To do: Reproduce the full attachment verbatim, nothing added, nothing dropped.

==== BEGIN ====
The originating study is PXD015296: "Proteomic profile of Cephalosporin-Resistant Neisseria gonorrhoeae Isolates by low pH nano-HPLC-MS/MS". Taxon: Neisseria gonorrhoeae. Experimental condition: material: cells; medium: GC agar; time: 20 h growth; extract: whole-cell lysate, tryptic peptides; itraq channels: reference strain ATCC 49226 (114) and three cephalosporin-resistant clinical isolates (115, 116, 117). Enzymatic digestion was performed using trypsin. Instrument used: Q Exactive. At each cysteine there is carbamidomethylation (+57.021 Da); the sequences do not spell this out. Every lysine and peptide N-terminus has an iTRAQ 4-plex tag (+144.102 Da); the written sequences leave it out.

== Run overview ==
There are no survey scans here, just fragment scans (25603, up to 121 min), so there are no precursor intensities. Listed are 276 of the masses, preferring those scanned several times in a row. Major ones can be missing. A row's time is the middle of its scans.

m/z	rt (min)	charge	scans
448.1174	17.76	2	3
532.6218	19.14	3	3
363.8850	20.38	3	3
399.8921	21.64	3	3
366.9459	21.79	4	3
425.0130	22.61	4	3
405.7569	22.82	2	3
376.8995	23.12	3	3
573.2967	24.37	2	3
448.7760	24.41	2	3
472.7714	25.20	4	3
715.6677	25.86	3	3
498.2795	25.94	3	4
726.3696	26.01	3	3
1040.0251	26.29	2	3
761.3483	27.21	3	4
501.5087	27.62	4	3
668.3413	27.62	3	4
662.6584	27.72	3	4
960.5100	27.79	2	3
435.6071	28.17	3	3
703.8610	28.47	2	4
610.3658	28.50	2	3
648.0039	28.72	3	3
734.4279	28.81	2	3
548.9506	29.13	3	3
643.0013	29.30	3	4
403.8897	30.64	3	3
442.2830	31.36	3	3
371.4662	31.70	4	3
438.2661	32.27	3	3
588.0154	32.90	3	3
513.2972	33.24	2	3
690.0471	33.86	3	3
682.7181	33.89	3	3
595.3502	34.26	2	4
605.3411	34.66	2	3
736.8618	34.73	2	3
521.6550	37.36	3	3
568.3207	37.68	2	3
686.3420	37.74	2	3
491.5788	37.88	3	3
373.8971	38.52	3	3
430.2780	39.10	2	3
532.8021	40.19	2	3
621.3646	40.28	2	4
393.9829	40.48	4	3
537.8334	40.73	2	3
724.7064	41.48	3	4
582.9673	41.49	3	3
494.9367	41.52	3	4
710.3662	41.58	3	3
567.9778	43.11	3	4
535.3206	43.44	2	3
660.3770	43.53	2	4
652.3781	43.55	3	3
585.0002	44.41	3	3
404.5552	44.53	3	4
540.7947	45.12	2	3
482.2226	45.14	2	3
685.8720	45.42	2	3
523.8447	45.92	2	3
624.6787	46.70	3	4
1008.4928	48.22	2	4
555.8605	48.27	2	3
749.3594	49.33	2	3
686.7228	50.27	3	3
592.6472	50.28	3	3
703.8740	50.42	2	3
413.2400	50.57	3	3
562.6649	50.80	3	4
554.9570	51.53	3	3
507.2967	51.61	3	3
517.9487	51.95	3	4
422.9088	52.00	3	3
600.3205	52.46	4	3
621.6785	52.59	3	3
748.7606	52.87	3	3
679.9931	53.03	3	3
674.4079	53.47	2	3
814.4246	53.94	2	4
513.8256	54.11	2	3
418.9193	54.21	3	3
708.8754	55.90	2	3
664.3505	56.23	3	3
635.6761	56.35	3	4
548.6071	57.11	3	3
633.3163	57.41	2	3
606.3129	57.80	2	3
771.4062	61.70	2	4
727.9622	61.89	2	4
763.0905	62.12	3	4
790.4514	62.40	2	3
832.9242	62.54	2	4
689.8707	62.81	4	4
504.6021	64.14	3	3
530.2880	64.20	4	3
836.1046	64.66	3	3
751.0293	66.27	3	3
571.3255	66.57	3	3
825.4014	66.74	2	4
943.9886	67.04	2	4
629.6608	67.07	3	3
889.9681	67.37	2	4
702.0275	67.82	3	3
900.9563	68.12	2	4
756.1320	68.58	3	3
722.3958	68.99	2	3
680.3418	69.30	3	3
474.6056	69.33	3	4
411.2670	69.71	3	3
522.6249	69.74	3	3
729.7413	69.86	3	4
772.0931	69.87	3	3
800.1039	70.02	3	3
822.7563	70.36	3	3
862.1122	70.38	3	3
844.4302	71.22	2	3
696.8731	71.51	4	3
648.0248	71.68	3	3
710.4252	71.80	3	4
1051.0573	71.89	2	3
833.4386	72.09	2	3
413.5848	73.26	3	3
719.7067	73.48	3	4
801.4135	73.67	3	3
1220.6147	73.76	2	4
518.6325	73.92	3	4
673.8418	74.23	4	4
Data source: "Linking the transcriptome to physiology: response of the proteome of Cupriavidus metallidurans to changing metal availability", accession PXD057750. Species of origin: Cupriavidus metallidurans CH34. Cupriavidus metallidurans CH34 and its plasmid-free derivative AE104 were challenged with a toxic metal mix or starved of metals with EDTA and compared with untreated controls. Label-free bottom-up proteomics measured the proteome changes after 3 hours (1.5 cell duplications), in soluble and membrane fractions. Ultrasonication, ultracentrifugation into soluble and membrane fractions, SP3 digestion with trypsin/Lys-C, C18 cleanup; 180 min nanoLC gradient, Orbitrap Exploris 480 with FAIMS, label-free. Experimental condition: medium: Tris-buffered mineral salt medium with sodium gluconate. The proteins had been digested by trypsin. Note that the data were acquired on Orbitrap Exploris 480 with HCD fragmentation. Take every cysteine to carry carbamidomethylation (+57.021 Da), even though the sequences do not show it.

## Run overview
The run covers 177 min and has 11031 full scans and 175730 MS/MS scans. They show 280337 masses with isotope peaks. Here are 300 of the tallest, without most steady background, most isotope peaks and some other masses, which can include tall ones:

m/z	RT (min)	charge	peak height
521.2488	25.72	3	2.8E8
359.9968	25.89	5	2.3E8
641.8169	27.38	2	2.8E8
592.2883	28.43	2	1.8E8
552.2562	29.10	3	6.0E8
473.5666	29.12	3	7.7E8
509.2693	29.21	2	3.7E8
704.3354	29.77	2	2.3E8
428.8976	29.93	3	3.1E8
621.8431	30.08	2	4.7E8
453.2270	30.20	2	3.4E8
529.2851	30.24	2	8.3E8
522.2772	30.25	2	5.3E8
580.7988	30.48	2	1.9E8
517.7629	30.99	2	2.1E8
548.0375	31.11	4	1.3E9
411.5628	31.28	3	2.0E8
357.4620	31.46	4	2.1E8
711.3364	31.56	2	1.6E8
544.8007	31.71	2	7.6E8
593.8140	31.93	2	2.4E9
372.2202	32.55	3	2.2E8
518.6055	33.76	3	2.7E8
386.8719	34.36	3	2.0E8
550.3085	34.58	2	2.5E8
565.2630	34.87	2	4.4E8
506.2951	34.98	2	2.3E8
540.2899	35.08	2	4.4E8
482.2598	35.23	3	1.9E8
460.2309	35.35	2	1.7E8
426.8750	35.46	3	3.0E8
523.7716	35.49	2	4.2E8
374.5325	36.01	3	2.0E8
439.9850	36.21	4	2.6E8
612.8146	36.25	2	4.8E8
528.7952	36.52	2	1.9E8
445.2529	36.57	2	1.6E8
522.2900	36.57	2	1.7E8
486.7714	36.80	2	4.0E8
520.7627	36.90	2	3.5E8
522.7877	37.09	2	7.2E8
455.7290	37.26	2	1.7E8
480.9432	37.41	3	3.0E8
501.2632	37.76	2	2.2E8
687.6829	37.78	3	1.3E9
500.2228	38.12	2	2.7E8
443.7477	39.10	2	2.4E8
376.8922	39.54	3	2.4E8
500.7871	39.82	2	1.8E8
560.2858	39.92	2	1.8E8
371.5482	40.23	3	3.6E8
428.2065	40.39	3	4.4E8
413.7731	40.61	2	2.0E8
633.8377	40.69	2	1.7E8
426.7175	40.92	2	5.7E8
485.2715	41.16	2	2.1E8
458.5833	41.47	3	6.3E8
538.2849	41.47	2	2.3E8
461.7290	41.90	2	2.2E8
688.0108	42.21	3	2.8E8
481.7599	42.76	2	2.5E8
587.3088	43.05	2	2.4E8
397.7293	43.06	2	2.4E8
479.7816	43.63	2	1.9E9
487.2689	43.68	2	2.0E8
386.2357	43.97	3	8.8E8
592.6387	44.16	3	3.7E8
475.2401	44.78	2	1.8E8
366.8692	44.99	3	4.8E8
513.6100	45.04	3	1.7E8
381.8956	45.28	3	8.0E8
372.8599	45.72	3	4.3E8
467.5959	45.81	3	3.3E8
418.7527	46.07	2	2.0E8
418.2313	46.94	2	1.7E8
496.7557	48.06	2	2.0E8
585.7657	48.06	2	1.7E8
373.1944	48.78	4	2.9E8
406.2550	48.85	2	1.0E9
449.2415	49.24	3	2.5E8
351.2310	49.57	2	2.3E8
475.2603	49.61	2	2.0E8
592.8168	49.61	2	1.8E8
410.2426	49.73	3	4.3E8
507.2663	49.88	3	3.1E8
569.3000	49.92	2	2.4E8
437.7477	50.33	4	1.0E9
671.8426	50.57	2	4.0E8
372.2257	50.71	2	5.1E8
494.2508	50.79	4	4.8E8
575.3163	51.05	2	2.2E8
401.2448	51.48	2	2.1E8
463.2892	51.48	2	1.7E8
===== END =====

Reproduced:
The originating study is PXD015296: "Proteomic profile of Cephalosporin-Resistant Neisseria gonorrhoeae Isolates by low pH nano-HPLC-MS/MS". Taxon: Neisseria gonorrhoeae. Experimental condition: material: cells; medium: GC agar; time: 20 h growth; extract: whole-cell lysate, tryptic peptides; itraq channels: reference strain ATCC 49226 (114) and three cephalosporin-resistant clinical isolates (115, 116, 117). Enzymatic digestion was performed using trypsin. Instrument used: Q Exactive. At each cysteine there is carbamidomethylation (+57.021 Da); the sequences do not spell this out. Every lysine and peptide N-terminus has an iTRAQ 4-plex tag (+144.102 Da); the written sequences leave it out.

== Run overview ==
There are no survey scans here, just fragment scans (25603, up to 121 min), so there are no precursor intensities. Listed are 276 of the masses, preferring those scanned several times in a row. Major ones can be missing. A row's time is the middle of its scans.

m/z	rt (min)	charge	scans
448.1174	17.76	2	3
532.6218	19.14	3	3
363.8850	20.38	3	3
399.8921	21.64	3	3
366.9459	21.79	4	3
425.0130	22.61	4	3
405.7569	22.82	2	3
376.8995	23.12	3	3
573.2967	24.37	2	3
448.7760	24.41	2	3
472.7714	25.20	4	3
715.6677	25.86	3	3
498.2795	25.94	3	4
726.3696	26.01	3	3
1040.0251	26.29	2	3
761.3483	27.21	3	4
501.5087	27.62	4	3
668.3413	27.62	3	4
662.6584	27.72	3	4
960.5100	27.79	2	3
435.6071	28.17	3	3
703.8610	28.47	2	4
610.3658	28.50	2	3
648.0039	28.72	3	3
734.4279	28.81	2	3
548.9506	29.13	3	3
643.0013	29.30	3	4
403.8897	30.64	3	3
442.2830	31.36	3	3
371.4662	31.70	4	3
438.2661	32.27	3	3
588.0154	32.90	3	3
513.2972	33.24	2	3
690.0471	33.86	3	3
682.7181	33.89	3	3
595.3502	34.26	2	4
605.3411	34.66	2	3
736.8618	34.73	2	3
521.6550	37.36	3	3
568.3207	37.68	2	3
686.3420	37.74	2	3
491.5788	37.88	3	3
373.8971	38.52	3	3
430.2780	39.10	2	3
532.8021	40.19	2	3
621.3646	40.28	2	4
393.9829	40.48	4	3
537.8334	40.73	2	3
724.7064	41.48	3	4
582.9673	41.49	3	3
494.9367	41.52	3	4
710.3662	41.58	3	3
567.9778	43.11	3	4
535.3206	43.44	2	3
660.3770	43.53	2	4
652.3781	43.55	3	3
585.0002	44.41	3	3
404.5552	44.53	3	4
540.7947	45.12	2	3
482.2226	45.14	2	3
685.8720	45.42	2	3
523.8447	45.92	2	3
624.6787	46.70	3	4
1008.4928	48.22	2	4
555.8605	48.27	2	3
749.3594	49.33	2	3
686.7228	50.27	3	3
592.6472	50.28	3	3
703.8740	50.42	2	3
413.2400	50.57	3	3
562.6649	50.80	3	4
554.9570	51.53	3	3
507.2967	51.61	3	3
517.9487	51.95	3	4
422.9088	52.00	3	3
600.3205	52.46	4	3
621.6785	52.59	3	3
748.7606	52.87	3	3
679.9931	53.03	3	3
674.4079	53.47	2	3
814.4246	53.94	2	4
513.8256	54.11	2	3
418.9193	54.21	3	3
708.8754	55.90	2	3
664.3505	56.23	3	3
635.6761	56.35	3	4
548.6071	57.11	3	3
633.3163	57.41	2	3
606.3129	57.80	2	3
771.4062	61.70	2	4
727.9622	61.89	2	4
763.0905	62.12	3	4
790.4514	62.40	2	3
832.9242	62.54	2	4
689.8707	62.81	4	4
504.6021	64.14	3	3
530.2880	64.20	4	3
836.1046	64.66	3	3
751.0293	66.27	3	3
571.3255	66.57	3	3
825.4014	66.74	2	4
943.9886	67.04	2	4
629.6608	67.07	3	3
889.9681	67.37	2	4
702.0275	67.82	3	3
900.9563	68.12	2	4
756.1320	68.58	3	3
722.3958	68.99	2	3
680.3418	69.30	3	3
474.6056	69.33	3	4
411.2670	69.71	3	3
522.6249	69.74	3	3
729.7413	69.86	3	4
772.0931	69.87	3	3
800.1039	70.02	3	3
822.7563	70.36	3	3
862.1122	70.38	3	3
844.4302	71.22	2	3
696.8731	71.51	4	3
648.0248	71.68	3	3
710.4252	71.80	3	4
1051.0573	71.89	2	3
833.4386	72.09	2	3
413.5848	73.26	3	3
719.7067	73.48	3	4
801.4135	73.67	3	3
1220.6147	73.76	2	4
518.6325	73.92	3	4
673.8418	74.23	4	4
Data source: "Linking the transcriptome to physiology: response of the proteome of Cupriavidus metallidurans to changing metal availability", accession PXD057750. Species of origin: Cupriavidus metallidurans CH34. Cupriavidus metallidurans CH34 and its plasmid-free derivative AE104 were challenged with a toxic metal mix or starved of metals with EDTA and compared with untreated controls. Label-free bottom-up proteomics measured the proteome changes after 3 hours (1.5 cell duplications), in soluble and membrane fractions. Ultrasonication, ultracentrifugation into soluble and membrane fractions, SP3 digestion with trypsin/Lys-C, C18 cleanup; 180 min nanoLC gradient, Orbitrap Exploris 480 with FAIMS, label-free. Experimental condition: medium: Tris-buffered mineral salt medium with sodium gluconate. The proteins had been digested by trypsin. Note that the data were acquired on Orbitrap Exploris 480 with HCD fragmentation. Take every cysteine to carry carbamidomethylation (+57.021 Da), even though the sequences do not show it.

## Run overview
The run covers 177 min and has 11031 full scans and 175730 MS/MS scans. They show 280337 masses with isotope peaks. Here are 300 of the tallest, without most steady background, most isotope peaks and some other masses, which can include tall ones:

m/z	RT (min)	charge	peak height
521.2488	25.72	3	2.8E8
359.9968	25.89	5	2.3E8
641.8169	27.38	2	2.8E8
592.2883	28.43	2	1.8E8
552.2562	29.10	3	6.0E8
473.5666	29.12	3	7.7E8
509.2693	29.21	2	3.7E8
704.3354	29.77	2	2.3E8
428.8976	29.93	3	3.1E8
621.8431	30.08	2	4.7E8
453.2270	30.20	2	3.4E8
529.2851	30.24	2	8.3E8
522.2772	30.25	2	5.3E8
580.7988	30.48	2	1.9E8
517.7629	30.99	2	2.1E8
548.0375	31.11	4	1.3E9
411.5628	31.28	3	2.0E8
357.4620	31.46	4	2.1E8
711.3364	31.56	2	1.6E8
544.8007	31.71	2	7.6E8
593.8140	31.93	2	2.4E9
372.2202	32.55	3	2.2E8
518.6055	33.76	3	2.7E8
386.8719	34.36	3	2.0E8
550.3085	34.58	2	2.5E8
565.2630	34.87	2	4.4E8
506.2951	34.98	2	2.3E8
540.2899	35.08	2	4.4E8
482.2598	35.23	3	1.9E8
460.2309	35.35	2	1.7E8
426.8750	35.46	3	3.0E8
523.7716	35.49	2	4.2E8
374.5325	36.01	3	2.0E8
439.9850	36.21	4	2.6E8
612.8146	36.25	2	4.8E8
528.7952	36.52	2	1.9E8
445.2529	36.57	2	1.6E8
522.2900	36.57	2	1.7E8
486.7714	36.80	2	4.0E8
520.7627	36.90	2	3.5E8
522.7877	37.09	2	7.2E8
455.7290	37.26	2	1.7E8
480.9432	37.41	3	3.0E8
501.2632	37.76	2	2.2E8
687.6829	37.78	3	1.3E9
500.2228	38.12	2	2.7E8
443.7477	39.10	2	2.4E8
376.8922	39.54	3	2.4E8
500.7871	39.82	2	1.8E8
560.2858	39.92	2	1.8E8
371.5482	40.23	3	3.6E8
428.2065	40.39	3	4.4E8
413.7731	40.61	2	2.0E8
633.8377	40.69	2	1.7E8
426.7175	40.92	2	5.7E8
485.2715	41.16	2	2.1E8
458.5833	41.47	3	6.3E8
538.2849	41.47	2	2.3E8
461.7290	41.90	2	2.2E8
688.0108	42.21	3	2.8E8
481.7599	42.76	2	2.5E8
587.3088	43.05	2	2.4E8
397.7293	43.06	2	2.4E8
479.7816	43.63	2	1.9E9
487.2689	43.68	2	2.0E8
386.2357	43.97	3	8.8E8
592.6387	44.16	3	3.7E8
475.2401	44.78	2	1.8E8
366.8692	44.99	3	4.8E8
513.6100	45.04	3	1.7E8
381.8956	45.28	3	8.0E8
372.8599	45.72	3	4.3E8
467.5959	45.81	3	3.3E8
418.7527	46.07	2	2.0E8
418.2313	46.94	2	1.7E8
496.7557	48.06	2	2.0E8
585.7657	48.06	2	1.7E8
373.1944	48.78	4	2.9E8
406.2550	48.85	2	1.0E9
449.2415	49.24	3	2.5E8
351.2310	49.57	2	2.3E8
475.2603	49.61	2	2.0E8
592.8168	49.61	2	1.8E8
410.2426	49.73	3	4.3E8
507.2663	49.88	3	3.1E8
569.3000	49.92	2	2.4E8
437.7477	50.33	4	1.0E9
671.8426	50.57	2	4.0E8
372.2257	50.71	2	5.1E8
494.2508	50.79	4	4.8E8
575.3163	51.05	2	2.2E8
401.2448	51.48	2	2.1E8
463.2892	51.48	2	1.7E8